Michelle Obama did not spare President Donald Trump in her virtual address to the Democratic convention.
Four years ago the then first lady had told the party meeting during Hillary Clinton’s doomed bid for the presidency “when they (the Republicans) go low, we go high”.
After nearly four years of Mr Trump’s presidency, she did not mince her words.
“If you think things cannot possibly get worse, trust me they can; and they will, if we don’t make a change in this election,” Mrs Obama told her party in a blunt and emotional appeal that capped the first night of the Democrats’ convention.
Warning of possible voter suppression, she told Americans they must vote for Joe Biden “in numbers that cannot be ignored” if they want to preserve the “most basic requirements for a functioning society”.
The scathing assessment was delivered in the last and longest speech in Democrats’ experiment with a virtual convention in the coronavirus era, a spot Mrs Obama earned through her overwhelming popularity in her party.
She delivered her remarks in a casual setting, a living room, with a Biden campaign sign on the mantelpiece, and identified as much with the beleaguered voters of the US as the line-up of politicians that preceded her in the programme.
“You know I hate politics,” she said, before diving into a speech that appealed to both her longtime fans in the Democratic coalition and a broad audience she has drawn since leaving the White House and becoming a bestselling author.
“He cannot meet this moment.”
“It is what it is,” Mrs Obama said, echoing a remark Mr Trump made recently about the US death toll from the coronavirus.
Citing the pandemic, the flagging economy, the political unrest that has broken out nationwide over systemic racism and what she described as America’s lack of leadership on the world stage, Mrs Obama said the nation is “underperforming not simply on matters of policy, but on matters of character”.
She recounted how Mr Biden has prevailed through the personal tragedy of losing his first wife, baby daughter and adult son and said Mr Biden will “channel that same grit and passion to help us heal and guide us forward”.
Republican Donald Trump succeeded President Barack Obama, a Democrat, in 2017 and has tried to undo many of Mr Obama’s achievements on health care, the environment and foreign policy, among others.
On Monday, before the event, Mr Trump took a dig at the former first lady’s coming speech, noting that her remarks were prerecorded and that his own speech at the Republican National Convention next week will be live.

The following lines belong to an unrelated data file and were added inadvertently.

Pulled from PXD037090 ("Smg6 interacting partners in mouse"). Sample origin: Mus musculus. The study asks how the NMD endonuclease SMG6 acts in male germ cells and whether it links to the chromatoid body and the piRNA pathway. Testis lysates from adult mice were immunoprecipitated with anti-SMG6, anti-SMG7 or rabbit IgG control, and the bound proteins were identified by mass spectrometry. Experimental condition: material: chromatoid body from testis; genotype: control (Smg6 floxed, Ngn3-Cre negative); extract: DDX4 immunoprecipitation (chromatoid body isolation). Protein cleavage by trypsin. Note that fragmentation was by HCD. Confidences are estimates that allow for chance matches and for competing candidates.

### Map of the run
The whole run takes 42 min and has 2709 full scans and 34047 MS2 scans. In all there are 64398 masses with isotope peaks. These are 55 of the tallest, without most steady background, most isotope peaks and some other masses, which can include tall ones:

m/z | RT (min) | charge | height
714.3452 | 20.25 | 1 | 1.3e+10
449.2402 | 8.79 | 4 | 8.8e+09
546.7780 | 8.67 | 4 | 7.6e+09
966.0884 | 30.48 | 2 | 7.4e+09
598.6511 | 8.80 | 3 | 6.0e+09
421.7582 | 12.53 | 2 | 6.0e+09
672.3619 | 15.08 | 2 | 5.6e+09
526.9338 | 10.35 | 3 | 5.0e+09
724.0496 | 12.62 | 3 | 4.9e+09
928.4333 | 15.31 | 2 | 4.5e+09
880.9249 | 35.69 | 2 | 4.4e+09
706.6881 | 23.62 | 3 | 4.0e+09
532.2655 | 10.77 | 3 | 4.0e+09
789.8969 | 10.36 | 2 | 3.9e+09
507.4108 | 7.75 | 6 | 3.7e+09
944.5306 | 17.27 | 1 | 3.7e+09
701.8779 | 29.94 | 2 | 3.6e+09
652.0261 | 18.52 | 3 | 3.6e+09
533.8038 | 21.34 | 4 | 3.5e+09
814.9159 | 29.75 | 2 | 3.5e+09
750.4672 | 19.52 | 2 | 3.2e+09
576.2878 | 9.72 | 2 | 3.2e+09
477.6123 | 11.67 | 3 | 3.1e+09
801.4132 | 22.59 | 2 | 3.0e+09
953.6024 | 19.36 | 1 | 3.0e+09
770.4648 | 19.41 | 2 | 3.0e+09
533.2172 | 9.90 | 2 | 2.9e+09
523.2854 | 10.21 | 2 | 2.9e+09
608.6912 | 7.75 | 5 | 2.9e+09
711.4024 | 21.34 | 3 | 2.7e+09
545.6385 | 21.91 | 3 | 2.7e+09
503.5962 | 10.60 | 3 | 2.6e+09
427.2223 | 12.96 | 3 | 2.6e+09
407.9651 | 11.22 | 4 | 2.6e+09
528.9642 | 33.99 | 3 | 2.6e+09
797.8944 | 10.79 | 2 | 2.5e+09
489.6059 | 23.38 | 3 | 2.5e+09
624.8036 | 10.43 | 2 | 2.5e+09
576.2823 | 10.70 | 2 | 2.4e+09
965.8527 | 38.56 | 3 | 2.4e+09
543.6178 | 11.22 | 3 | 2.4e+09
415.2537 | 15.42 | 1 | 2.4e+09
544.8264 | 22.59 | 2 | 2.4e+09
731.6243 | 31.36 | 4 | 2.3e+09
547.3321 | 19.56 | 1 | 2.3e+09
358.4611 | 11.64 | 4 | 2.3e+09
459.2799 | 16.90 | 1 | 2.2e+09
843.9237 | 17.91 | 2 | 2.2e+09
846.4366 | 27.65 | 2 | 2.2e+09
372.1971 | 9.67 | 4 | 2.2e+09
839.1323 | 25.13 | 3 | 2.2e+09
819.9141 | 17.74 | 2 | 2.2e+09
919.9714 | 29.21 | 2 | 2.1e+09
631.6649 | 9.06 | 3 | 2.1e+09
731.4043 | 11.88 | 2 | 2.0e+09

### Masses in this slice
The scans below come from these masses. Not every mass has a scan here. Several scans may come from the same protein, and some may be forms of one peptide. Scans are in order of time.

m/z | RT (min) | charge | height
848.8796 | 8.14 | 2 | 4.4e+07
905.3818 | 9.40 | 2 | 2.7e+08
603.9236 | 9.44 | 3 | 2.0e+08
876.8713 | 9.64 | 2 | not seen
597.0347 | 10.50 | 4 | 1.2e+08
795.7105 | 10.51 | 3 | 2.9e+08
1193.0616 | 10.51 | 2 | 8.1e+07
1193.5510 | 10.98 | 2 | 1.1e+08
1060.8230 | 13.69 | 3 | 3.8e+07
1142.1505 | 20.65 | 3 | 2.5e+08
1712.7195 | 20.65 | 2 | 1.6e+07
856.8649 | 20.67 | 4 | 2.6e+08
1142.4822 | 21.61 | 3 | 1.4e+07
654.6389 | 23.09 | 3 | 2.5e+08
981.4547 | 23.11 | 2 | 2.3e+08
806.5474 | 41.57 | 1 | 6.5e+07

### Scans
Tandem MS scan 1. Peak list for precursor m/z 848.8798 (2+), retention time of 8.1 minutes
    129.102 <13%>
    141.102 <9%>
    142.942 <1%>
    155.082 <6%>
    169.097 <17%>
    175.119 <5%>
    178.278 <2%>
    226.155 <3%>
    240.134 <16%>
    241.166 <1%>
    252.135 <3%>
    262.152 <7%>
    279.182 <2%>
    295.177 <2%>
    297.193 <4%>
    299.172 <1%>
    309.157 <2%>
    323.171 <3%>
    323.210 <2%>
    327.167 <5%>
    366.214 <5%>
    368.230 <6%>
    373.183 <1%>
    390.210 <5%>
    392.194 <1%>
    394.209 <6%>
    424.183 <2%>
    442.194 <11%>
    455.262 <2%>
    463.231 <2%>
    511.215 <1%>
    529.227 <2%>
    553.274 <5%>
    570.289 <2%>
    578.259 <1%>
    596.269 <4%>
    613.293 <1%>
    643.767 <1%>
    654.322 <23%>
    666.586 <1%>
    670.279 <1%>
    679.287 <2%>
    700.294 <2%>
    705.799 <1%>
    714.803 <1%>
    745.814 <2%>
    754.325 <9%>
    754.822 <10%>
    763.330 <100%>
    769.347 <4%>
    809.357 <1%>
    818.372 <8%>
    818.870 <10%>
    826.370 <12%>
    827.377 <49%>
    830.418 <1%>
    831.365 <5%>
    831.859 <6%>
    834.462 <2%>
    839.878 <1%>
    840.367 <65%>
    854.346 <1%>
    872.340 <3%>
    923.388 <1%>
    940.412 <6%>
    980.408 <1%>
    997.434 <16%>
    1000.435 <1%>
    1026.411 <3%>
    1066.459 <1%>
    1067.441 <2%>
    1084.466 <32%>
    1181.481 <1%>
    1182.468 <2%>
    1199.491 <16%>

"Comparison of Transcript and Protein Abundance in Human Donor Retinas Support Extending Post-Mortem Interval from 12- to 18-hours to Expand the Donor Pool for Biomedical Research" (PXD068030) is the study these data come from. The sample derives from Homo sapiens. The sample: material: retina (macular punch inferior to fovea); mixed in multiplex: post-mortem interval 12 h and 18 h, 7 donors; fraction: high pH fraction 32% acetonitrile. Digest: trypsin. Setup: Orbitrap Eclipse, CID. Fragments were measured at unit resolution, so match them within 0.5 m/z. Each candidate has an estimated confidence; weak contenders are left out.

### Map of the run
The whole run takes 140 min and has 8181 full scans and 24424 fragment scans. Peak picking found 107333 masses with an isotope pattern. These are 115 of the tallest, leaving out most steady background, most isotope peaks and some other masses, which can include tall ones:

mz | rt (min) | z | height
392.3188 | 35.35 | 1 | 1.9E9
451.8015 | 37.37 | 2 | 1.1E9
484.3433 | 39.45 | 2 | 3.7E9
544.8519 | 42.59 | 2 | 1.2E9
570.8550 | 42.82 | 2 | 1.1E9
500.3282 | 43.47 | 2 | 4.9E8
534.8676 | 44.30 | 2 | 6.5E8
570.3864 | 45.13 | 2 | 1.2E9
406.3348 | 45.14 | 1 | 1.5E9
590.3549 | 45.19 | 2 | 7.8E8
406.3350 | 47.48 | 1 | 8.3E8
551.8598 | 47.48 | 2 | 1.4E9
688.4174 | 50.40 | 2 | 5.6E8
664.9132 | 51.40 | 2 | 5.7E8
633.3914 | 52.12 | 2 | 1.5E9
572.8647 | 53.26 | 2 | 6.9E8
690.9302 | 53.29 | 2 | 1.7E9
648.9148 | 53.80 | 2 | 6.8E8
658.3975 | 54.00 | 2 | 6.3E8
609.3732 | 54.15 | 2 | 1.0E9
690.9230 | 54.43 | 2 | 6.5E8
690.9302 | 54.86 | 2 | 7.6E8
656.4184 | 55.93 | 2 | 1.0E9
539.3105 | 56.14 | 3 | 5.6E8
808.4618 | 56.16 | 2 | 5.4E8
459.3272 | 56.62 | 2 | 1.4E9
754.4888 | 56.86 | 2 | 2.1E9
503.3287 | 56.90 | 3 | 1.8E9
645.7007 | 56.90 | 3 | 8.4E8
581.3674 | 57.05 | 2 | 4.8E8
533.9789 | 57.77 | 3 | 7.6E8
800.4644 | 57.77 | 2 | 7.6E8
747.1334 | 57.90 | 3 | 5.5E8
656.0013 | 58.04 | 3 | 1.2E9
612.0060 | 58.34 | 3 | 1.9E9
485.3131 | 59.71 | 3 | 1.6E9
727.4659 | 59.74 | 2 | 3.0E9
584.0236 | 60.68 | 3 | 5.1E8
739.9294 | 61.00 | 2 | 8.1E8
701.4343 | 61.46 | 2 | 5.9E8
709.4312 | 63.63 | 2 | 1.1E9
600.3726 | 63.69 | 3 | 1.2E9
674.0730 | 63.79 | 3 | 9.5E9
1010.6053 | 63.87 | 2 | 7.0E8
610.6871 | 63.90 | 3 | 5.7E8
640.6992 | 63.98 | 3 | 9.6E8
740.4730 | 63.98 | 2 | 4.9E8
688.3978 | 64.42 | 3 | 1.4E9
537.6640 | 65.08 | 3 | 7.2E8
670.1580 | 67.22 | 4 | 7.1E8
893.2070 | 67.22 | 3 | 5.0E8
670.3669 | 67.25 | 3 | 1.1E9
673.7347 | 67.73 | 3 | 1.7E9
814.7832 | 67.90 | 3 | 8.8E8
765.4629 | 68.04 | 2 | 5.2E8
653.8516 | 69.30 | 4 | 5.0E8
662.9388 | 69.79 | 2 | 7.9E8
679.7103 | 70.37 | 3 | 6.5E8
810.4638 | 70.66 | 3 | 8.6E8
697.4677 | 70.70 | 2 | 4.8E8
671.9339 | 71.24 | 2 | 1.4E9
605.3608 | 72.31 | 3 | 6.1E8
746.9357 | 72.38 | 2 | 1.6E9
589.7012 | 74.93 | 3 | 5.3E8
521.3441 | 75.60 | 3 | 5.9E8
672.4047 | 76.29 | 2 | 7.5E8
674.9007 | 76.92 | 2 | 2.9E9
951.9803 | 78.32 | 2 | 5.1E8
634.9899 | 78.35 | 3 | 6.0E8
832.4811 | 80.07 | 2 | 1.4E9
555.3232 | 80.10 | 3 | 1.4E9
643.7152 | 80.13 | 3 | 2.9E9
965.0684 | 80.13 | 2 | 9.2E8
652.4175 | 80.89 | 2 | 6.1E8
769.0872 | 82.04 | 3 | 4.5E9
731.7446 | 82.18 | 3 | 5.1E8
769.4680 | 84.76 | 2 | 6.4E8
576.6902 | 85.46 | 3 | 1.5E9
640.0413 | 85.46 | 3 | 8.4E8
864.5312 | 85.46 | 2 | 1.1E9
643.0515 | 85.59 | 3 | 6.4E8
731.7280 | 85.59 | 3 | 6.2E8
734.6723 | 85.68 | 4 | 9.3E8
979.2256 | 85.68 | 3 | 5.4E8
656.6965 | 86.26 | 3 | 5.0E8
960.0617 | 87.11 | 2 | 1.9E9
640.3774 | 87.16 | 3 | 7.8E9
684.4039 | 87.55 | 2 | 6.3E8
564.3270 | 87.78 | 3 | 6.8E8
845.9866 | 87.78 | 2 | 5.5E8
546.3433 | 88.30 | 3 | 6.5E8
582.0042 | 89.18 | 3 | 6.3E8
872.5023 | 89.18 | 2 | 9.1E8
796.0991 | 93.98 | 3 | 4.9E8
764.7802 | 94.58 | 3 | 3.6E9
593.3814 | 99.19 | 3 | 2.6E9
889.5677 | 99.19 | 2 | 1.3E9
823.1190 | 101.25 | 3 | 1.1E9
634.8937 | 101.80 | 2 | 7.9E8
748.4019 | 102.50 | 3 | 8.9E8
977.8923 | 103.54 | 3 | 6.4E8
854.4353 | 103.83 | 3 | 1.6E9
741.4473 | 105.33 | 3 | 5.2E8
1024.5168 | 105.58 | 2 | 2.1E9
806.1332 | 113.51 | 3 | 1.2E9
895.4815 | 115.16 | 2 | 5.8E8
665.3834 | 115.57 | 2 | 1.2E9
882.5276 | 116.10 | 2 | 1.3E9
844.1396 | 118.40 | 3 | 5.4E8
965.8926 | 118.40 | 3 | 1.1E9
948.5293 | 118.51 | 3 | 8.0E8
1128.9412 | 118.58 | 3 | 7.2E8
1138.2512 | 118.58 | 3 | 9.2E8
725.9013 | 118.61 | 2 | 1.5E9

“Who wants to listen to Michelle Obama do a taped speech?” he said at a rally in Wisconsin.
Wearing a necklace that spelled out the word Vote, she noted Mr Trump lost the popular vote but still won the White House, and “we’ve all been suffering the consequences”.
Her remarks came as debate rages in Washington about US Postal Service changes that are delaying mail deliveries around the country, and amid legal battles in several states over access to mail-in ballots.
Mrs Obama issued a call to action to those who sat out the last election: Now is not the time to “withhold our votes in protest or play games”, she said.
“We have got to grab our comfortable shoes, put on our masks, pack a brown bag dinner and maybe breakfast too, because we’ve got to be willing to stand in line all night if we have to,” she said.
Her speech was the fourth Democratic convention address by Michelle Obama, who first introduced herself to the nation during her husband’s groundbreaking campaign in 2008.
She spoke again in 2012 to urge voters to give him a second term.
Michelle Obama returned to the convention stage in 2016, backing former first lady Hillary Clinton over Mr Trump, who had spent years pushing the lie that Barack Obama was not born in the US and was ineligible for the presidency.
She spoke of the code her family lives by: “Our motto is, when they go low, we go high.”
This time Mrs Obama put an asterisk on that 2016 rallying cry.
“Let’s be clear: going high does not mean putting on a smile and saying nice things when confronted by viciousness and cruelty,” she said.
“Going high means taking the harder path.”